Thu.
Jan 28
2021
Renewable Hydrogen Takes Center Stage in New EU Strategy

Renewable hydrogen received a boost as a carbon-free fuel after a European Union strategy outlined as much as $9 billion in investment in its development over the next five years. This may be a first step towards overcoming the fuel’s notorious cost problem.

The strategy did not detail who exactly will be making these investments or further specifics. The EU has sought to fight global warming by reducing greenhouse gas emissions and pledging to become carbon neutral by 2050. EU subsidies have driven a boom in wind and solar development over the past decade, and hydrogen’s future is seen in the same light.

The cost of hydrogen

Hydrogen is the most abundant chemical element on earth, yet it only occurs naturally in compounds. Producing hydrogen requires breaking those bonds. Current industrial production of hydrogen mainly relies on steam reforming natural gas. However, a more expensive method involves using an electrical current via an “electrolyser” to separate the hydrogen. The price of that process may determine the future of global energy use.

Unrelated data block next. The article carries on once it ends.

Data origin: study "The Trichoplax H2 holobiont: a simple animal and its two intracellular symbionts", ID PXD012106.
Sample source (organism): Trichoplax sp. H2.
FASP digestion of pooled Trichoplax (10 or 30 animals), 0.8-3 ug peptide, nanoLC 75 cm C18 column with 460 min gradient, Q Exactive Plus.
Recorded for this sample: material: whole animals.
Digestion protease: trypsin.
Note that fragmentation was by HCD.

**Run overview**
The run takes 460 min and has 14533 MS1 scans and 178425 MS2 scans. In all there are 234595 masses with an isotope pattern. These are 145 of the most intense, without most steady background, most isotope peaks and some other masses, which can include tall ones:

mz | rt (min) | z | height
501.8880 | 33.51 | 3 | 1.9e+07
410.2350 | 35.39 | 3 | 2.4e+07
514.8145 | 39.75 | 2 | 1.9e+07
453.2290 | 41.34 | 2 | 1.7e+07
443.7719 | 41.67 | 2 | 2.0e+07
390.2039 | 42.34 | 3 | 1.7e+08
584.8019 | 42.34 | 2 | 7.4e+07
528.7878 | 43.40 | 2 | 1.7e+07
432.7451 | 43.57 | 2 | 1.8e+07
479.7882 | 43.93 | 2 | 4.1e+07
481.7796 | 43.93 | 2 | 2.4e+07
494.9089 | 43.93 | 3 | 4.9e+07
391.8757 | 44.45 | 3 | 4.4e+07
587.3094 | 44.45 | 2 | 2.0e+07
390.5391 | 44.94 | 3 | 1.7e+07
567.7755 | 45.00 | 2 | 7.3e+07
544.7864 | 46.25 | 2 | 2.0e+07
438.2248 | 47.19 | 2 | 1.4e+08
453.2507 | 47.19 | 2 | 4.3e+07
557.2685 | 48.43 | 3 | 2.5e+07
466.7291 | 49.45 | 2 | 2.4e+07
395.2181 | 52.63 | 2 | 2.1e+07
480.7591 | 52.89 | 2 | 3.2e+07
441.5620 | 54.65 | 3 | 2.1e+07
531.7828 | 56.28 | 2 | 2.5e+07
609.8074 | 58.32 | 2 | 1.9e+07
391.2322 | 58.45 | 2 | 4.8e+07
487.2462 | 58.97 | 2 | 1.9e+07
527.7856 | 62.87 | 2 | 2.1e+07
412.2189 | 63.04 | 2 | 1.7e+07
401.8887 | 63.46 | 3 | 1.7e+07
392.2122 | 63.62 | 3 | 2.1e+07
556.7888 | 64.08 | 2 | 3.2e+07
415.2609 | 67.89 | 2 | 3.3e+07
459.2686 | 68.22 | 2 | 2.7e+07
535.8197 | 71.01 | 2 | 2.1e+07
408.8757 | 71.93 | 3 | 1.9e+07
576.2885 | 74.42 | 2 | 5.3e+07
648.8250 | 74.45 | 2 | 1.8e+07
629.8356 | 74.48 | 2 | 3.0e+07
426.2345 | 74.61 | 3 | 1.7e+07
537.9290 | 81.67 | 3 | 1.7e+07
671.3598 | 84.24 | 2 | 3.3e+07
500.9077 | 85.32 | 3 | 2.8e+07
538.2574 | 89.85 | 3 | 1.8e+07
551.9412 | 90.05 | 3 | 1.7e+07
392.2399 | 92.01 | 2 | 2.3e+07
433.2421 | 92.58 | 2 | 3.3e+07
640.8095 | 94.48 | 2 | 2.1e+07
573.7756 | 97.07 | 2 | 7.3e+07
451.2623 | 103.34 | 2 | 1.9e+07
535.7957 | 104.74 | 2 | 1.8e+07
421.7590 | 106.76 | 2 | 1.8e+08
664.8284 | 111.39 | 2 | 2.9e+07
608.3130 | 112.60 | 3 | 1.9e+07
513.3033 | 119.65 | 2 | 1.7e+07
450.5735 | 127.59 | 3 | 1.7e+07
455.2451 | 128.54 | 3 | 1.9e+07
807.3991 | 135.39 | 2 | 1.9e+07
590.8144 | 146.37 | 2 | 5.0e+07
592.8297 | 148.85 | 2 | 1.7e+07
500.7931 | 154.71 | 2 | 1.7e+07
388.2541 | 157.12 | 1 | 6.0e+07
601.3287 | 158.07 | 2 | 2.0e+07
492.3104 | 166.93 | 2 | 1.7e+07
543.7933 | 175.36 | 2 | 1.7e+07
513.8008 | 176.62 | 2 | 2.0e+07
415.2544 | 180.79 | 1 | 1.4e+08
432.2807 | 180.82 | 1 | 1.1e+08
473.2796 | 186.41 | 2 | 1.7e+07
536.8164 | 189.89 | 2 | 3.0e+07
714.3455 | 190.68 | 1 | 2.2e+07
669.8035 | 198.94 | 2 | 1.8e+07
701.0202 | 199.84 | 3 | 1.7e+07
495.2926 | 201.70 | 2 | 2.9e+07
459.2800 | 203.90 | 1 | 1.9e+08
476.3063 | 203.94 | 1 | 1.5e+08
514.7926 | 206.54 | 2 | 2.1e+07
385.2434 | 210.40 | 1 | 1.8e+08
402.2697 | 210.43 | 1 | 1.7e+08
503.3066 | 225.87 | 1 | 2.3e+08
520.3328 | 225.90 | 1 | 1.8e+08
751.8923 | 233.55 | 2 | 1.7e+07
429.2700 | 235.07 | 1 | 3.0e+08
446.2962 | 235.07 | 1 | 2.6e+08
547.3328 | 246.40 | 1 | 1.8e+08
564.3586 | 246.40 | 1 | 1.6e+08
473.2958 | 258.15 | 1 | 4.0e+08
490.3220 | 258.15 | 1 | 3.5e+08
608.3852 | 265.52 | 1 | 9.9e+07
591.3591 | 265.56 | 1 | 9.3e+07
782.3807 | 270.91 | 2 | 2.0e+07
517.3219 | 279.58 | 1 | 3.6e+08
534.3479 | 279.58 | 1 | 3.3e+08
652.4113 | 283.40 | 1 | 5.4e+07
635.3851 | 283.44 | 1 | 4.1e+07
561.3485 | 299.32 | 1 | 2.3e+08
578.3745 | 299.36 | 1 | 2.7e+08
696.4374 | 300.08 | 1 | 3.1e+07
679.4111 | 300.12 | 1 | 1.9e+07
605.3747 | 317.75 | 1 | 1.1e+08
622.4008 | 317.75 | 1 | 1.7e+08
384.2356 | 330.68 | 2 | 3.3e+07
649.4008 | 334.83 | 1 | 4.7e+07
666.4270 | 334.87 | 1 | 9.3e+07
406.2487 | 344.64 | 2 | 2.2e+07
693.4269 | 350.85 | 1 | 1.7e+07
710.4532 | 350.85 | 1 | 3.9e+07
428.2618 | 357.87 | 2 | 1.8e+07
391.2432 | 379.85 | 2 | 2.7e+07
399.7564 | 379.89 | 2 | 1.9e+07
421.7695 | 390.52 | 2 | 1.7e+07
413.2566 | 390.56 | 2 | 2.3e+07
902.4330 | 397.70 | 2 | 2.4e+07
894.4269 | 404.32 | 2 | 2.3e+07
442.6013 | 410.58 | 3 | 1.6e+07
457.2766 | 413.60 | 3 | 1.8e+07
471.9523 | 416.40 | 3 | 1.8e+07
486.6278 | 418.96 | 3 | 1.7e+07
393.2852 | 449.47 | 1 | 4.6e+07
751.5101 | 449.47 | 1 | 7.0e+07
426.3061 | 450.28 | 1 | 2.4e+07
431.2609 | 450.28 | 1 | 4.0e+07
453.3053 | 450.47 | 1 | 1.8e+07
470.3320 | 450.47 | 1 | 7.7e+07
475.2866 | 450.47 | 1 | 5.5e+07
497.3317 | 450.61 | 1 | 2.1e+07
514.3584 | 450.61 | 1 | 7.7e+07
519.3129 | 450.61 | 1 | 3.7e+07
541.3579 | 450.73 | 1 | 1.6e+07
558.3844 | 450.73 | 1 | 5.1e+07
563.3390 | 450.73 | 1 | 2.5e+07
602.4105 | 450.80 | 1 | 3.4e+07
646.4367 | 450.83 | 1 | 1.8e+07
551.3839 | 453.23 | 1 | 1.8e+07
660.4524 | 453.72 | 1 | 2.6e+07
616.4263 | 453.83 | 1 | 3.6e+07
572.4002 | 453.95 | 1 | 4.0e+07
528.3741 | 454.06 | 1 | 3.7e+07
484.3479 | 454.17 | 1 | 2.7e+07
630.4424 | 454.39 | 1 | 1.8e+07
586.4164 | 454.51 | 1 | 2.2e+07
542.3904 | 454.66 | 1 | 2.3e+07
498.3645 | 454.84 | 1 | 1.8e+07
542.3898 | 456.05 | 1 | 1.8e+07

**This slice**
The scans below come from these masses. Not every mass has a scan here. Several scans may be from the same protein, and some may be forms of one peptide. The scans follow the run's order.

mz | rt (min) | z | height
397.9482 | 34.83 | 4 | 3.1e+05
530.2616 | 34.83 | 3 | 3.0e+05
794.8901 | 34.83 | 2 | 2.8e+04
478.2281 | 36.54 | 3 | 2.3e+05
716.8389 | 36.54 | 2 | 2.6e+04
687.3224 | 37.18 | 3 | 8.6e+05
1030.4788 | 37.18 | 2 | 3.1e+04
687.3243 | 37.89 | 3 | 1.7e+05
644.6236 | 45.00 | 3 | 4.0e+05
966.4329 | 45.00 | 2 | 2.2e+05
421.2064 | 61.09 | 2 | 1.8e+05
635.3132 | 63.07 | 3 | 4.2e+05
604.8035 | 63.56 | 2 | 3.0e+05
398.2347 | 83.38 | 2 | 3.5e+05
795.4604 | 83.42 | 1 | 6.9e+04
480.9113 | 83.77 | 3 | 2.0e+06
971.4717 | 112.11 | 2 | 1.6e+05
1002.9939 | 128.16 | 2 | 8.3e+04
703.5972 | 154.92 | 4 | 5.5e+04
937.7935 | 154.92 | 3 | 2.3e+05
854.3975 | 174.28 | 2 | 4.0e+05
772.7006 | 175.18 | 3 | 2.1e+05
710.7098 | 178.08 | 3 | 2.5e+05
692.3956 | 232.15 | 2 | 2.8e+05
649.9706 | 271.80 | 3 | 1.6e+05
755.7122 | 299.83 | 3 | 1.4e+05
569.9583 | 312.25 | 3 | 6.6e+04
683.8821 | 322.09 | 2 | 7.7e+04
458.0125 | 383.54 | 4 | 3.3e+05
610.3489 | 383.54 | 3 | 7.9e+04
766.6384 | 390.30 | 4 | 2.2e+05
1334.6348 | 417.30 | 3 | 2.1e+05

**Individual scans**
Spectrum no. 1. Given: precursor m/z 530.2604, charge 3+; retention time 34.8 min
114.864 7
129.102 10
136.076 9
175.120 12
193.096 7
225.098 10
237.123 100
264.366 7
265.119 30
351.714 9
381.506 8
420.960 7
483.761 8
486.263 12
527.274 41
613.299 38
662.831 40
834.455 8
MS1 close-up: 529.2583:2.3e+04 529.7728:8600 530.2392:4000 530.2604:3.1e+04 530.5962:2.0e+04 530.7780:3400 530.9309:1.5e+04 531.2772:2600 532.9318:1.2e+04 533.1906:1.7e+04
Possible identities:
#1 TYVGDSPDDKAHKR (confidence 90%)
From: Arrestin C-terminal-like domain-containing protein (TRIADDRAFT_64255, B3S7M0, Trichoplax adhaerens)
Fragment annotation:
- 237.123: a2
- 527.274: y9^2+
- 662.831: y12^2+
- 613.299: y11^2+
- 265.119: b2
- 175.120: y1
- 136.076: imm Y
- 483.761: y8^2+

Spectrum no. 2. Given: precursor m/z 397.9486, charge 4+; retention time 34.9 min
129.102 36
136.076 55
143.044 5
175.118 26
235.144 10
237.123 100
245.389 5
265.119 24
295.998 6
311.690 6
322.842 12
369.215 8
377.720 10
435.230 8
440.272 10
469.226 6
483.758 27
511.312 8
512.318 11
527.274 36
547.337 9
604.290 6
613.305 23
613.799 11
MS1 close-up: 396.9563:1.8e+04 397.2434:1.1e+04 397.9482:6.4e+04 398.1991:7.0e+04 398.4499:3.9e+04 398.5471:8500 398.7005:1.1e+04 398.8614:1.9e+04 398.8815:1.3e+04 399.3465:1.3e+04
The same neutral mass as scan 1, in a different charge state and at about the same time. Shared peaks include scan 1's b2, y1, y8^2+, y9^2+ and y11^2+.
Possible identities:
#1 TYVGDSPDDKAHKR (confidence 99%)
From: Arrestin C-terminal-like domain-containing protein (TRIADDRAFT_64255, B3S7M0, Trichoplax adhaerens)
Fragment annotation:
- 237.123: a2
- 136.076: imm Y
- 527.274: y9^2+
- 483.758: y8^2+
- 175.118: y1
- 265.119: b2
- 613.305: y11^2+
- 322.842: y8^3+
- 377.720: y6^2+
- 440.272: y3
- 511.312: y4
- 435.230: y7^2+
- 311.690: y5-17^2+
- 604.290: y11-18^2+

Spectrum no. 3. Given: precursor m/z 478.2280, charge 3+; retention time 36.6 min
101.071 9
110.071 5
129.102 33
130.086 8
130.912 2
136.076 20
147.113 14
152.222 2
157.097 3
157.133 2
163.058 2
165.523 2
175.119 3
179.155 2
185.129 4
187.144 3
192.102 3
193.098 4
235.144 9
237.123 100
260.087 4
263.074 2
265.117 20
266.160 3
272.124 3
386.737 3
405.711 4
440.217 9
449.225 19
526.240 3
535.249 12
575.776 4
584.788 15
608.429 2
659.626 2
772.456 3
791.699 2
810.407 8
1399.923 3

An “electrolyser” is important because it can use wind or solar generation to produce the hydrogen rather than natural gas, which is a fossil fuel. The product, a fuel which resembles gasoline, solves reliability problems with wind or solar generation, which rely on the elements. It is also carbon-free throughout the production and use cycle.

In many ways, hydrogen production is an analog to battery storage as a means to convert electricity generation (increasingly renewable electricity) into a form that can be used by the consumer. Regarding battery storage, Elon Musk’s Tesla, for example, has been quick off the mark, marrying increased battery performance with automotive quality.    

The EU strategy includes the formation of a Clean Hydrogen Alliance, which specifically builds on the success of the European Battery Alliance in mobilising investment. While the EU aims to achieve its environmentally critical goals, it will face an uphill battle on cost as traditional fossil fuel production enters a period of fierce competition.

Hydrogen vs. hydrocarbons

The world’s top three oil and gas-producing nations – Saudi Arabia, Russia and the United States – have all idled production after the Covid-19 crisis led to a collapse in demand. The result has seen the world supplied with energy at some of the most consumer-friendly prices in decades. And given the scale of the global oil supply glut, that pricing may continue for some time.